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Austin Airways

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Austin Airways
IATA ICAO Callsign
Founded1934 (1934) as Capreol and Austin Air Services
Ceased operationsJune 1987 (1987-06)[a]
Fleet sizeSee Aircraft used below
DestinationsSee Destinations below
HeadquartersTimmins, Ontario, Canada

Austin Airways was a passenger airline and freight carrier based in Timmins, Ontario, and one of the oldest in Canada.

de Havilland Canada DHC-6 Twin Otter in 1983


Established as Capreol and Austin Air Services was one of Canada's oldest airlines, starting operations in 1934. The home base was Timmins and it operated many duties in addition to passenger and freight services. Over the years, scheduled services served over 40 cities, including one destination in the United States. In 1973 it merged with White River Air Services but continued to operate as Austin Airways.

In June 1987 it merged with Air Ontario Ltd (formerly Great Lakes Airlines, formed in 1958) to form Air Ontario Inc. In turn Air Ontario became part of Air Canada Jazz in 2001.[1]

Austin Airways 1985 Route Map

The April 26, 1987 Air Ontario/Austin Airways joint system timetable listed Air Canada Connector code share flights operated by both airlines on behalf of Air Canada with Austin Airways operating 14-passenger Beechcraft 99, 7-passenger Cessna 402, 19-passenger de Havilland Canada DHC-6 Twin Otter, 37-passenger de Havilland Canada DHC-8 Dash 8 and 40 to 43-passenger Hawker Siddeley HS 748 aircraft at this time.[2] The HS 748 turboprop was the largest aircraft operated by Austin Airways.

Historical Fleet[edit]

Over its long history, Austin Airways operated the following aircraft:


The following destinations were served by Austin Airways during its existence. Most of the destinations served by the airline were isolated and remote airports in northern Ontario and Quebec provinces as well as in the Northwest Territories (NWT) (now Nunavut) in Canada in addition to several larger airports across Ontario. Minneapolis/St. Paul in the U.S. was the only non-Canadian destination served by the airline during its existence.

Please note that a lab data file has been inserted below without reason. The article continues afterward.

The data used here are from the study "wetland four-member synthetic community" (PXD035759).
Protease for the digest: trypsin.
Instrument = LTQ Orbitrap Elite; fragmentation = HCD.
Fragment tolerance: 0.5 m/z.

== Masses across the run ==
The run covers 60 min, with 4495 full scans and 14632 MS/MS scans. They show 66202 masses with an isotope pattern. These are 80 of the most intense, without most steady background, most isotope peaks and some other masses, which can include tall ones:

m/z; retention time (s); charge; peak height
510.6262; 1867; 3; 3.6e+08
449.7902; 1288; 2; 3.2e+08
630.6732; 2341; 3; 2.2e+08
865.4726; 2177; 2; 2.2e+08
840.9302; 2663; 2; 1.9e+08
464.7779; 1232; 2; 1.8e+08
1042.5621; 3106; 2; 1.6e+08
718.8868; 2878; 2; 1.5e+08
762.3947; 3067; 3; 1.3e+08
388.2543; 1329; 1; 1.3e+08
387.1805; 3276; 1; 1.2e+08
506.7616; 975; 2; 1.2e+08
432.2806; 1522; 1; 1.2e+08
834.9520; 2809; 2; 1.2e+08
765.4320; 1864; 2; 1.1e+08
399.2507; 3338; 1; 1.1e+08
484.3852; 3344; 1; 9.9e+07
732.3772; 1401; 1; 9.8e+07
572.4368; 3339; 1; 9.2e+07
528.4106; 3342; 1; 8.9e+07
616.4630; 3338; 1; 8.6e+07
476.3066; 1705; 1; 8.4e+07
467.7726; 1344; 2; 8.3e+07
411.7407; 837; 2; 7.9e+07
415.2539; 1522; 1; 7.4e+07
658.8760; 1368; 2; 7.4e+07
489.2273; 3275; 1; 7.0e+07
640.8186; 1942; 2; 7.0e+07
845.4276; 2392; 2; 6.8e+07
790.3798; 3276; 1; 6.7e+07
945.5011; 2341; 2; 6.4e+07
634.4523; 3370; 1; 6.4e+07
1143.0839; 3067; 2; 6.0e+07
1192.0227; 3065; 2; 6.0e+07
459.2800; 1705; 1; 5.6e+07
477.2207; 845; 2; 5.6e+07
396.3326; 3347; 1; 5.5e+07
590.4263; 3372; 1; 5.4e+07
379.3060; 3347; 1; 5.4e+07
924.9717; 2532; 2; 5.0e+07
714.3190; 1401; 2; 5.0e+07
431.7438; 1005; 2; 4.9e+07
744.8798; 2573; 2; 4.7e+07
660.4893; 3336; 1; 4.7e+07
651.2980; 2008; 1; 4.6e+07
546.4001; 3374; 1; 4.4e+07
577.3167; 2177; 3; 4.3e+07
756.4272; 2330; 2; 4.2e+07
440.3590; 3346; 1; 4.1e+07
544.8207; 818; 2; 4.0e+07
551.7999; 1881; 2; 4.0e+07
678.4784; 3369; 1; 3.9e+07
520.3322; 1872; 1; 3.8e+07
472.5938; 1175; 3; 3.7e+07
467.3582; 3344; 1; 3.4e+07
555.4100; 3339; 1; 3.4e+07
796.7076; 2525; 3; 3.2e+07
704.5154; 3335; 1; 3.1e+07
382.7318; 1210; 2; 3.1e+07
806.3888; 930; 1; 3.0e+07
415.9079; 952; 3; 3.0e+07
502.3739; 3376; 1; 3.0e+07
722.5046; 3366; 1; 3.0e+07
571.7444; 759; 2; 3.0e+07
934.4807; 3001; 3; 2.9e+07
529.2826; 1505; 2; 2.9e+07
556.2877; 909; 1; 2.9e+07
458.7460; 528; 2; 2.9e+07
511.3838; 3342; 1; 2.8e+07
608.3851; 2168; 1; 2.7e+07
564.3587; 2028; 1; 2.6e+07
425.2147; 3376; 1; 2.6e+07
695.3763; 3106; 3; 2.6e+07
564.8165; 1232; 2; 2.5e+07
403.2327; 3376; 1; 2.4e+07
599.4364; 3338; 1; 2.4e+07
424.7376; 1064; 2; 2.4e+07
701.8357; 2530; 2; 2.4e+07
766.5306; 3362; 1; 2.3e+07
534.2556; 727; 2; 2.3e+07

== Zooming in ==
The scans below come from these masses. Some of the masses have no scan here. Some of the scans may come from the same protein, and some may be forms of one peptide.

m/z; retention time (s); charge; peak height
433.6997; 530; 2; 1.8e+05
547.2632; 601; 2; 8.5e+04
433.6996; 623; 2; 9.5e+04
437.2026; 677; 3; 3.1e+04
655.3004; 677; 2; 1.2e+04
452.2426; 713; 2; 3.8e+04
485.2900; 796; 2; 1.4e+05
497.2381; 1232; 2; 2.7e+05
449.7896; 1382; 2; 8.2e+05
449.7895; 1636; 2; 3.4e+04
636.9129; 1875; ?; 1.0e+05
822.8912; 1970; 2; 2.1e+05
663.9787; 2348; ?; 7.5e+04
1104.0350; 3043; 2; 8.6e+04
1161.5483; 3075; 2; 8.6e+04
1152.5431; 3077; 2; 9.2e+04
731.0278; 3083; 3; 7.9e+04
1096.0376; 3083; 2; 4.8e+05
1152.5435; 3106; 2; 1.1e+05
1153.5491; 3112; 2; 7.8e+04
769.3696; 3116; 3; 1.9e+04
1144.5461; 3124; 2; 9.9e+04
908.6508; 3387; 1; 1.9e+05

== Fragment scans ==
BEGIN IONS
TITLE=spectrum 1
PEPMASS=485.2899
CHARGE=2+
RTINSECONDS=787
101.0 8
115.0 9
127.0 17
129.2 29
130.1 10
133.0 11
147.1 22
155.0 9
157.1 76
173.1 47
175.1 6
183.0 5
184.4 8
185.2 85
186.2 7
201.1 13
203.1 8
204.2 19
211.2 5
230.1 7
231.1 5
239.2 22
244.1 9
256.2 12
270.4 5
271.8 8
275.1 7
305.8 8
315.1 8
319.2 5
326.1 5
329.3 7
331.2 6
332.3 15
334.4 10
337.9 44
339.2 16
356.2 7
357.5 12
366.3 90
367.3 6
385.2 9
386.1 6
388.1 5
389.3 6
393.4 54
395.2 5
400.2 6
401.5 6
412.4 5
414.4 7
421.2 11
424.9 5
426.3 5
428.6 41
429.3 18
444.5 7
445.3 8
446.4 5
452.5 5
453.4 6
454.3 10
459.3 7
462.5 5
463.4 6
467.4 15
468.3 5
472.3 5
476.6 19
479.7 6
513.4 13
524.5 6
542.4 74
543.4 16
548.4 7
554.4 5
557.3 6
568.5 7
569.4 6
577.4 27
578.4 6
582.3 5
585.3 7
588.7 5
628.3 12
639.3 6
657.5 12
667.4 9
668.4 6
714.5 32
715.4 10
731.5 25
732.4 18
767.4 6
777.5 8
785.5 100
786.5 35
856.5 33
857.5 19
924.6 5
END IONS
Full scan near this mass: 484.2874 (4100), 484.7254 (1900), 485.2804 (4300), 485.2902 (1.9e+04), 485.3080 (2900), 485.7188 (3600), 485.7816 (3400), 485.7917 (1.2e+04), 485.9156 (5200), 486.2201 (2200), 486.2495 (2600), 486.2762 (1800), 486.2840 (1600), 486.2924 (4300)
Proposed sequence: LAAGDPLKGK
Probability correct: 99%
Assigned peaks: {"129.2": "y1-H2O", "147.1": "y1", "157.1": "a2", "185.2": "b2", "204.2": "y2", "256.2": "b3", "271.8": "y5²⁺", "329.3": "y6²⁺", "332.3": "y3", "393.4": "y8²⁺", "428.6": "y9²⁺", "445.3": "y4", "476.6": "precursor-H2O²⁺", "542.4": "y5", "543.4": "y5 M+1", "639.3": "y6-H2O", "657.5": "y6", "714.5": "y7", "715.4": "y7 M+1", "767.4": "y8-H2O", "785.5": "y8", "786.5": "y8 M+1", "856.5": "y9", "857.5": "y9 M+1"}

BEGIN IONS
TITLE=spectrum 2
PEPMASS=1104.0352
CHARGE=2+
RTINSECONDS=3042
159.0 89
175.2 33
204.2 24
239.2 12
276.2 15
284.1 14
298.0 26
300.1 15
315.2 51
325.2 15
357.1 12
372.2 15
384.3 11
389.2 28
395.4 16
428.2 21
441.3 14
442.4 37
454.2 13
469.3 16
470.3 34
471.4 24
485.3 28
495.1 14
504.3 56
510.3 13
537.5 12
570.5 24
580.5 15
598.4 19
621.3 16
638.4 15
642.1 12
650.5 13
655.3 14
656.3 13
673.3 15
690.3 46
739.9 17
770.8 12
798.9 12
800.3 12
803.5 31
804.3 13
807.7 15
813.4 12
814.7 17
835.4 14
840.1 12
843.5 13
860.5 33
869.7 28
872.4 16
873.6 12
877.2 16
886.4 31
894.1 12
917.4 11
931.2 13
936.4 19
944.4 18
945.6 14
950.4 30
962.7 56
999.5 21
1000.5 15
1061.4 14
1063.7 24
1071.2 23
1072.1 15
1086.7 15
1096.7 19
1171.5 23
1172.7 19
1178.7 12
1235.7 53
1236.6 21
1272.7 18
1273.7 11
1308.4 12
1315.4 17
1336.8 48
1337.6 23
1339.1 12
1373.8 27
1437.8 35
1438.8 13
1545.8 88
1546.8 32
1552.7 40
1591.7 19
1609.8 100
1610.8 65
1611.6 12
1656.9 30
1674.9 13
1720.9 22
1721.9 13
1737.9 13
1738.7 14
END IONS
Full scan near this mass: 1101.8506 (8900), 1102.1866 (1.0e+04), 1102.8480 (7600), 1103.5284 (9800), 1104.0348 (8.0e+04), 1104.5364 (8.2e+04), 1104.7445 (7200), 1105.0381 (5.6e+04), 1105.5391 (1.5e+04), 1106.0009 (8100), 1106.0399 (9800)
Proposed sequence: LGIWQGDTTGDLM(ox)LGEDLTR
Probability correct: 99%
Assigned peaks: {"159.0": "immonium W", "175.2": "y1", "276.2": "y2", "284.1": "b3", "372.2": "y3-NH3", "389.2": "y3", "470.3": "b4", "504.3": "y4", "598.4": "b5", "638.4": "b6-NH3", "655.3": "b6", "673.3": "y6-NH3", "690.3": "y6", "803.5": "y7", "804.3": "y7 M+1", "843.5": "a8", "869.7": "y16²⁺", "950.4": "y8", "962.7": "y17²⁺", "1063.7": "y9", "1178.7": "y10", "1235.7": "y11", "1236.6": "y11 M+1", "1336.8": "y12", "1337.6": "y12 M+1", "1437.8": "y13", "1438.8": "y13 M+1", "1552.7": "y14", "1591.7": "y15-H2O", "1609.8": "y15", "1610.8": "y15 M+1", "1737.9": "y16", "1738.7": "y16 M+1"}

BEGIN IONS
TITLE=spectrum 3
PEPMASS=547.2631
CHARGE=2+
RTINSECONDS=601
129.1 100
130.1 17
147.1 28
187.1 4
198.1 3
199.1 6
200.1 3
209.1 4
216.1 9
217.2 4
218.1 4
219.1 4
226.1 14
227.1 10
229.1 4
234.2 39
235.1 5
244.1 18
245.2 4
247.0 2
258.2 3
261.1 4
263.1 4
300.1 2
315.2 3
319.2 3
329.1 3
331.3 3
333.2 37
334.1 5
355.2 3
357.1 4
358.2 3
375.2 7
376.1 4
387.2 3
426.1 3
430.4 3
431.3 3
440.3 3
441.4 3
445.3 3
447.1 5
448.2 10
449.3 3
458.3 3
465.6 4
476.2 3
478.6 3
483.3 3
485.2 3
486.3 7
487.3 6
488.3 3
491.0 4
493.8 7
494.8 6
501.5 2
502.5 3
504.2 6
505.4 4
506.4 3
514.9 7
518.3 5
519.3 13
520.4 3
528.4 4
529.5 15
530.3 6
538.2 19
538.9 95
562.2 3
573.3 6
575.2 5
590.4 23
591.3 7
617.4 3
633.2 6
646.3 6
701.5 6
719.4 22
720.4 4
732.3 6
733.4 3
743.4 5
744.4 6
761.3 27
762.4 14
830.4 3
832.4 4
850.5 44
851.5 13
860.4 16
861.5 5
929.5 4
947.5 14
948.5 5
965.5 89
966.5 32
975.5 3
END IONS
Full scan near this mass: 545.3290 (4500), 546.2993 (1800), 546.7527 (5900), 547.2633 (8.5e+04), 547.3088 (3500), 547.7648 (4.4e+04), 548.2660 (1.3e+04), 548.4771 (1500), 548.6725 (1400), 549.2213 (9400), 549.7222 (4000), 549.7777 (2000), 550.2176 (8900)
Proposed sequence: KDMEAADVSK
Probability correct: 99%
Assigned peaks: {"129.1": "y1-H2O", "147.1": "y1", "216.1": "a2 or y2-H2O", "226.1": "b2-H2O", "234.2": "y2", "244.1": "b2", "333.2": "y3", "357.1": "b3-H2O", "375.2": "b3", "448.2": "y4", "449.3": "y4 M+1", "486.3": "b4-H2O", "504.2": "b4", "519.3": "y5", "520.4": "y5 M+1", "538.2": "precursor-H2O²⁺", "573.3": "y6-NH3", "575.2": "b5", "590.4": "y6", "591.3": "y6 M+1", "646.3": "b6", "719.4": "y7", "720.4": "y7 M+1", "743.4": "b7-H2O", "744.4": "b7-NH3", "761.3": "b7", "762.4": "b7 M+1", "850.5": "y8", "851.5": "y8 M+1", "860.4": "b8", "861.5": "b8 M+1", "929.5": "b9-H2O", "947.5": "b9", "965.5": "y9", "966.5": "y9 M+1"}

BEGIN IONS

Ontario Province[edit]

Quebec Province[edit]


Formerly part of the Northwest Territories


Accidents and incidents[edit]

  • On 9 January 1964 [3] Douglas C-47 CF-ILQ crashed 50 minutes after take-off on a cargo flight from Moosonee to Nemiscan Settlement, Ontario. Both pilots were seriously injured, but were pulled from the aircraft 4–5 days later by a search and rescue party and ultimately survived. It was determined that the crash was caused by fuel deprivation leading to engine failure of both of the aircraft's engines. To this day, the hulk of the aircraft still sits where it had crashed in 1964, despite being partially salvaged, and burned from a forest fire that swept across the area in the mid-1980s.
  • On 9 November 1969, Douglas C-47B CF-AAL crashed on approach to Timmins, Ontario killing two of the four people on board. The aircraft was operating a domestic flight from Winisk, Ontario.[4]
  • On 19 June 1970, Douglas C-47A CF-AAC was written off in an accident at Val-d'Or, Quebec.[5]
  • On 4 September 1976, DHC-3 CF-MIT struck power lines in the Abitibi Canyon near Fraserdale, Ontario in below VFR conditions, with loss of all 10 people on board,[6] the worst accident in the airline's history.
  • On 10 December 1976, Douglas C-47A C-FIAX crashed on take-off from Chisasibi, Quebec. All eight people on board survived.[7]
  • On 19 January 1986, Douglas C-47A C-GNNA struck a 150 feet (46 m) high Non-directional beacon tower and crashed at Sachigo Lake Airport, Ontario.[8] After clipping the top of the tower the pilot lost use of ailerons and plane began flipping over. He used the rudder to correct and spotted the runway making a controlled crash landing. The pilot saved all 5 on board with his actions but he himself suffered two crushed vertebrae.[9]

See also[edit]


  1. ^ merged with Air Ontario Ltd. to form Air Ontario Inc.


  1. ^ Airlines Remembered by BI Hengi, Publisher Midland Publishing
  2. ^ http://www.timetableimages.com, April 26, 1987 Air Ontario/Austin Airways system timetable
  3. ^ Aviation Safety Network database
  4. ^ "CF-AAL Accident Description". Aviation Safety Network. Retrieved 14 February 2011.
  5. ^ "CF-AAC Accident description". Aviation Safety Network. Retrieved 20 October 2010.
  6. ^ Aviation Safety Network database
  7. ^ "C-FIAX Accident description". Aviation Safety Network. Retrieved 15 August 2010.
  8. ^ "C-GNNA Accident description". Aviation Safety Network. Retrieved 27 July 2010.
  9. ^ First hand account of incident as told by the pilot, currently living in Red Lake, Ontario

External links[edit]